According to The Nikkei Asian Review, Japanese companies can be notoriously sexist, smaller businesses especially so -- or so the stereotype goes. But one snack maker about 50 km from Tokyo has minded the gender gap for decades.
"Working here, I feel like I won't be denied opportunities because of my gender or my age," said Yuriko Iida, a team leader at Sanshu Seika, a mid-size company in the city of Kasukabe. As a mother of a four- and a two-year-old, she joined Sanshu because it allowed her to advance her career even after becoming a mother -- something that unfortunately can be an uphill battle in many of Japan's workplaces.
As far back as 2003, the Japanese government set a goal to have women make up 30% of managerial roles, although that benchmark has been lowered over the years. In fact, at the top 100 Japanese companies in 2017, women made up only 6.5% of executives, including auditors and corporate officers.
However, Sanshu is ahead of the curve at 31%, with President Shinichi Sainohira pushing for greater diversity in its workforce since 1988. His efforts were largely inspired by his time at what is now Panasonic, where he worked before he took over Sanshu from his father, the company's founder.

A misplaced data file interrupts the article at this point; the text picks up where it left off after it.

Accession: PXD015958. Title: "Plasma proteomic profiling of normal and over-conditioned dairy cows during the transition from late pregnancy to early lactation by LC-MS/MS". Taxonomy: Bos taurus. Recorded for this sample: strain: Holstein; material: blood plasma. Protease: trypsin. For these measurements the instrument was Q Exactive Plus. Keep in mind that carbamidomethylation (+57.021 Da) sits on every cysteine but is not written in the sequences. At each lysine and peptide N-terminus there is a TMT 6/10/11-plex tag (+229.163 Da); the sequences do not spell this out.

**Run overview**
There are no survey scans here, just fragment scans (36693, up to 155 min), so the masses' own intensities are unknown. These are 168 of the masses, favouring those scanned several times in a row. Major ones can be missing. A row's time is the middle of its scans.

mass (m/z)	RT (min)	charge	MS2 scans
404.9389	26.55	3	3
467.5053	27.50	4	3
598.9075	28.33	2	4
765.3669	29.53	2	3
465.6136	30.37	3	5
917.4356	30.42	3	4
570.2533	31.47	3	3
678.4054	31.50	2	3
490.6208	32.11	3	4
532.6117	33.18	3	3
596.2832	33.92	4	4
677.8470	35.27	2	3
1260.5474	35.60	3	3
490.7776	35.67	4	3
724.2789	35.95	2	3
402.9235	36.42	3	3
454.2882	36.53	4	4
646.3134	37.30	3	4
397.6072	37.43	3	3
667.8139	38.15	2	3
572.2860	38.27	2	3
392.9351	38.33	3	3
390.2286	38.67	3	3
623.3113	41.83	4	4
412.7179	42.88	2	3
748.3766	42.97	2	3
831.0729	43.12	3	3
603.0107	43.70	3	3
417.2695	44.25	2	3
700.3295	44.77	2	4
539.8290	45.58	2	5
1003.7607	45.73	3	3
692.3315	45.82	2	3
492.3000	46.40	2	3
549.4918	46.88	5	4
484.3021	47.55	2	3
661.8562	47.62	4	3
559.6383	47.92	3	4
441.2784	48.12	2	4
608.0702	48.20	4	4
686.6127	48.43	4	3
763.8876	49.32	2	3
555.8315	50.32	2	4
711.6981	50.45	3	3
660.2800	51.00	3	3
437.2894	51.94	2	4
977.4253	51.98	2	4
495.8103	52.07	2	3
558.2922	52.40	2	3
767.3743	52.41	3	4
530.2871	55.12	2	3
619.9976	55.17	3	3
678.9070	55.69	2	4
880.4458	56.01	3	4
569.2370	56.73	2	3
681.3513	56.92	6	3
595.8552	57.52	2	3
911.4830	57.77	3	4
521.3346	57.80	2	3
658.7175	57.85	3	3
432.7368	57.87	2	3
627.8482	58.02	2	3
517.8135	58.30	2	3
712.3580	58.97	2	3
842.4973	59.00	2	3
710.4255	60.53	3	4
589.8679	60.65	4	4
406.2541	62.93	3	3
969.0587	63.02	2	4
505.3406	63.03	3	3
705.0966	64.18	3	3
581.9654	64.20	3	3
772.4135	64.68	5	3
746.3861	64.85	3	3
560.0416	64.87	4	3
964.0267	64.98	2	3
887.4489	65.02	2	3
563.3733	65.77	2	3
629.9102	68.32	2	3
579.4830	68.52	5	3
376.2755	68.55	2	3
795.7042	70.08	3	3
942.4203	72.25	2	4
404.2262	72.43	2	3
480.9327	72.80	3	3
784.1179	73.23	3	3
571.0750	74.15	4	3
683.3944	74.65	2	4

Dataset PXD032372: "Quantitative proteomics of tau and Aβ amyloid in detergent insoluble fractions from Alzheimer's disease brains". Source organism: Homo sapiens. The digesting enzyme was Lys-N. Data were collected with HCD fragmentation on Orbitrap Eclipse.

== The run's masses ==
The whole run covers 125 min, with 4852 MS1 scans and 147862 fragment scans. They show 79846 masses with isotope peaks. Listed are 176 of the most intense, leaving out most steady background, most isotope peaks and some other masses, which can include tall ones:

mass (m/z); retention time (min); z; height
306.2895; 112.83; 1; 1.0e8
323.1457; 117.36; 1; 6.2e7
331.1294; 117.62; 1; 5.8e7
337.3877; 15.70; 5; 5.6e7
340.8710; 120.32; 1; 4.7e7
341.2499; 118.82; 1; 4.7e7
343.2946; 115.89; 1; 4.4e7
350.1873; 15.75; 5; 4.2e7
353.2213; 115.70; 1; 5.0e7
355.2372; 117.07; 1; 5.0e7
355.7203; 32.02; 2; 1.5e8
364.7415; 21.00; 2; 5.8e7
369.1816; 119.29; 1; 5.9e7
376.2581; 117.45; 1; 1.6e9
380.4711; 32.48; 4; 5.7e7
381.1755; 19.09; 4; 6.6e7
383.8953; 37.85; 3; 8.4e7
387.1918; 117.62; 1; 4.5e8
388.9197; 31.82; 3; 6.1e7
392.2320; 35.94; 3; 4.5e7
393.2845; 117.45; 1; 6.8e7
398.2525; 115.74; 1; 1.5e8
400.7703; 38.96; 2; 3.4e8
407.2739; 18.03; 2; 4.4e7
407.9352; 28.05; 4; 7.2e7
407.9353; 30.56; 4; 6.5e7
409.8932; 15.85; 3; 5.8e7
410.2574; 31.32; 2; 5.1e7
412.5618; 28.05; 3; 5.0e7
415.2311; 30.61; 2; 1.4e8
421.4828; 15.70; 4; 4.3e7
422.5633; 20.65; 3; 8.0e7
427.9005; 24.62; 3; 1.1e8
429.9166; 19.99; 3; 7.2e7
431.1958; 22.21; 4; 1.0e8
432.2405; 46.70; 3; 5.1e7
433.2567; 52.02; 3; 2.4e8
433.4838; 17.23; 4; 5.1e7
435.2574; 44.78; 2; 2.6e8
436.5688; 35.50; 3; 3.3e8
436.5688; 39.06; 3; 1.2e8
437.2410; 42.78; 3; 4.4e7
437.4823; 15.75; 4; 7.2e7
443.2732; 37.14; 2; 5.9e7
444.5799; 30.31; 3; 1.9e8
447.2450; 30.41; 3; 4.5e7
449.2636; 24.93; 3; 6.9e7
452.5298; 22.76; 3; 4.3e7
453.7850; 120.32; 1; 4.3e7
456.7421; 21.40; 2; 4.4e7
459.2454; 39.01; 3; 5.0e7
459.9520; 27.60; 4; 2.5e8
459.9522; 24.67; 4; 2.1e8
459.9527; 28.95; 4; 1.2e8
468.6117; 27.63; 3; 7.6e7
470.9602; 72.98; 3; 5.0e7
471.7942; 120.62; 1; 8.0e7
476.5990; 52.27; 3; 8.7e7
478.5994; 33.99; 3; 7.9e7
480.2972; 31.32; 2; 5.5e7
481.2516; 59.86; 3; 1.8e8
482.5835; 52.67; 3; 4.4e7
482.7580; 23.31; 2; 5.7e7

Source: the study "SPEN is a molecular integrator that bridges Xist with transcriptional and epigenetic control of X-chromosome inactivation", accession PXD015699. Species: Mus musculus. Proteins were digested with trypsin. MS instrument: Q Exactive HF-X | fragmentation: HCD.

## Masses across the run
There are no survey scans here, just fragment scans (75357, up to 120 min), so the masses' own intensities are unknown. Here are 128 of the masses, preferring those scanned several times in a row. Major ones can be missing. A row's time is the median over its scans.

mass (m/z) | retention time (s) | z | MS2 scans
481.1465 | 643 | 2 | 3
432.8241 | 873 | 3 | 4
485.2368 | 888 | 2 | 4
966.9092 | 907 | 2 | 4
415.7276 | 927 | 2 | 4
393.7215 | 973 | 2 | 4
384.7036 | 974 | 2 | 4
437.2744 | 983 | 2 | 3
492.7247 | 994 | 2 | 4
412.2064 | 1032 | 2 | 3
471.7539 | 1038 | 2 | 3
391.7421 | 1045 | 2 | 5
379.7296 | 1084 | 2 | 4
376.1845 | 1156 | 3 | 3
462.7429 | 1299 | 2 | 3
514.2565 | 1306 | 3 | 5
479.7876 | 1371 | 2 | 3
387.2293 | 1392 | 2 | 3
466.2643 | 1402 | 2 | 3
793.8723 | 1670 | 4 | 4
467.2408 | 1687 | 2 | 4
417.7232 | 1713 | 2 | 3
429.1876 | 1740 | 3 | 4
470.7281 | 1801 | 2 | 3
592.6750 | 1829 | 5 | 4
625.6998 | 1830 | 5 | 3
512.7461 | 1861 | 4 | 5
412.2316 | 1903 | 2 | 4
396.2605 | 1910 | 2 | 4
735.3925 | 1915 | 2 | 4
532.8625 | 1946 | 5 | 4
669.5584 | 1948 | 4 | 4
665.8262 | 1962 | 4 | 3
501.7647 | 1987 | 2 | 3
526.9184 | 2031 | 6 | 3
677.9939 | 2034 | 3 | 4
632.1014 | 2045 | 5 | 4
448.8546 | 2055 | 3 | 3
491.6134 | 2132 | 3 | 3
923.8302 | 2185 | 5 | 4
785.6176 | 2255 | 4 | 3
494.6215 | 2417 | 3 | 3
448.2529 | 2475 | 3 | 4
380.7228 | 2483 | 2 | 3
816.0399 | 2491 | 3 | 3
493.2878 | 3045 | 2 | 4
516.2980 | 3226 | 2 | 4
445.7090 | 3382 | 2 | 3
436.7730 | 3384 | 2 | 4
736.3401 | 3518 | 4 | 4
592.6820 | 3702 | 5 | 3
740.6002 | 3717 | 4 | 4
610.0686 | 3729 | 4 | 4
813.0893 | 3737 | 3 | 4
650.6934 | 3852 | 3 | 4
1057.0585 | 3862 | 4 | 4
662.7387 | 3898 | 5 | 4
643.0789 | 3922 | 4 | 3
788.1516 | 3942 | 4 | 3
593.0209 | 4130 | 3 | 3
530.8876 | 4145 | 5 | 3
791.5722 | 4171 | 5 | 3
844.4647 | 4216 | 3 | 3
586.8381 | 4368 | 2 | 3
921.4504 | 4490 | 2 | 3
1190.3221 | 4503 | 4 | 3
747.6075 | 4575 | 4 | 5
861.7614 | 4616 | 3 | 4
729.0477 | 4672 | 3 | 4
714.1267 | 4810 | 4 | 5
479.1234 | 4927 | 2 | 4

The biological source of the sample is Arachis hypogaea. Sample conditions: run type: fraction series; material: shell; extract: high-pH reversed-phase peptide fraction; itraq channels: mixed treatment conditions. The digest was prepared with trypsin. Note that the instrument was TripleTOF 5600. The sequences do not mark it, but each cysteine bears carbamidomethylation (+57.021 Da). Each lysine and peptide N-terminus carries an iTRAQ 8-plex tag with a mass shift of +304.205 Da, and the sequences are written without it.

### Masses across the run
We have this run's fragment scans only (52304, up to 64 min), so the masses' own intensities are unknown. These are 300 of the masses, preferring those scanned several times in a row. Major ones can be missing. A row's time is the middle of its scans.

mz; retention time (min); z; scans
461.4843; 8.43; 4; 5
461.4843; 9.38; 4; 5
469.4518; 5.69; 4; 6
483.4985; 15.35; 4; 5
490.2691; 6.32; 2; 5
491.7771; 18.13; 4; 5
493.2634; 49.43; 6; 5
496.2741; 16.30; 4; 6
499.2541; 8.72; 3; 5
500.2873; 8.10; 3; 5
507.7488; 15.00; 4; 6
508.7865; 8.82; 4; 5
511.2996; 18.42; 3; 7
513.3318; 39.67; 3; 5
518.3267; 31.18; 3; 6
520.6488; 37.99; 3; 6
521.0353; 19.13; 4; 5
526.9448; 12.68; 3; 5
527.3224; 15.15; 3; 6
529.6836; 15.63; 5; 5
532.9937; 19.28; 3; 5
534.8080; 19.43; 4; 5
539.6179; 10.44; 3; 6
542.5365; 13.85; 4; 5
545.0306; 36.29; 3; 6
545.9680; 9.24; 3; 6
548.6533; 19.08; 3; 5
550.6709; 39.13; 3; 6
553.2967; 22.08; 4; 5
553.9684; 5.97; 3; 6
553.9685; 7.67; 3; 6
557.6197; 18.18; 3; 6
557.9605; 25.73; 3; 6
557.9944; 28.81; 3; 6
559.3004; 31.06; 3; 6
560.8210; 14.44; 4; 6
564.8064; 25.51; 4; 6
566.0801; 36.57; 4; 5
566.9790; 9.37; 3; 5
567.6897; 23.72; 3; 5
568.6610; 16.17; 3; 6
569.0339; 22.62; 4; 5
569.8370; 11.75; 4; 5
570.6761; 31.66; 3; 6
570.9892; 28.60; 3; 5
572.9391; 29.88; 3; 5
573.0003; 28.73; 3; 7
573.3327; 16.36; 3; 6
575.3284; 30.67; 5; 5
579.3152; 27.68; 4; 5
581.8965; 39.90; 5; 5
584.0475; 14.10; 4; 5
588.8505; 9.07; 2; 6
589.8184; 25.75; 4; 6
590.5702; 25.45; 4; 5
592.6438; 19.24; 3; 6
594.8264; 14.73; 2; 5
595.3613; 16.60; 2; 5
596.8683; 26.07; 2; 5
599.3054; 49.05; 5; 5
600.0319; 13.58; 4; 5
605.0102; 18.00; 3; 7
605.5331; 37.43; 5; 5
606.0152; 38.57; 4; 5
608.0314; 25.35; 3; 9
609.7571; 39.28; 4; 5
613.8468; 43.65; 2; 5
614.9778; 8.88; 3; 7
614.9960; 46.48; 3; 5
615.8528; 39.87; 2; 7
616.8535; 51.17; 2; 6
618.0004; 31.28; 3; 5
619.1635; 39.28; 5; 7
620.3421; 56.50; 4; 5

"Back then, female workers were only given support roles and were placed in low-rank positions," he said. "I thought things couldn't stay this way."
As soon as he became president, Sainohira formed a committee from the company's top talent to plan bottom-up efforts for advancing female employees. The committee's first proposal was for a woman to be promoted to assistant manager or higher every time a man achieved these positions, which can attend managerial meetings. The idea was to gradually narrow the gender gap at the top by promoting an equal number of men and women.
Skeptics at the time questioned whether the company had enough qualified female workers, or if women would want management roles. But Sainohira pushed through.
"Nothing will change without decisive action," he said.
Many of the committee's plans have been implemented. For example, workers used to be exempt from overtime until their children entered elementary school. In response to popular demand, parents can now opt out until their children are in third grade.
Subscribe to our English Newsletter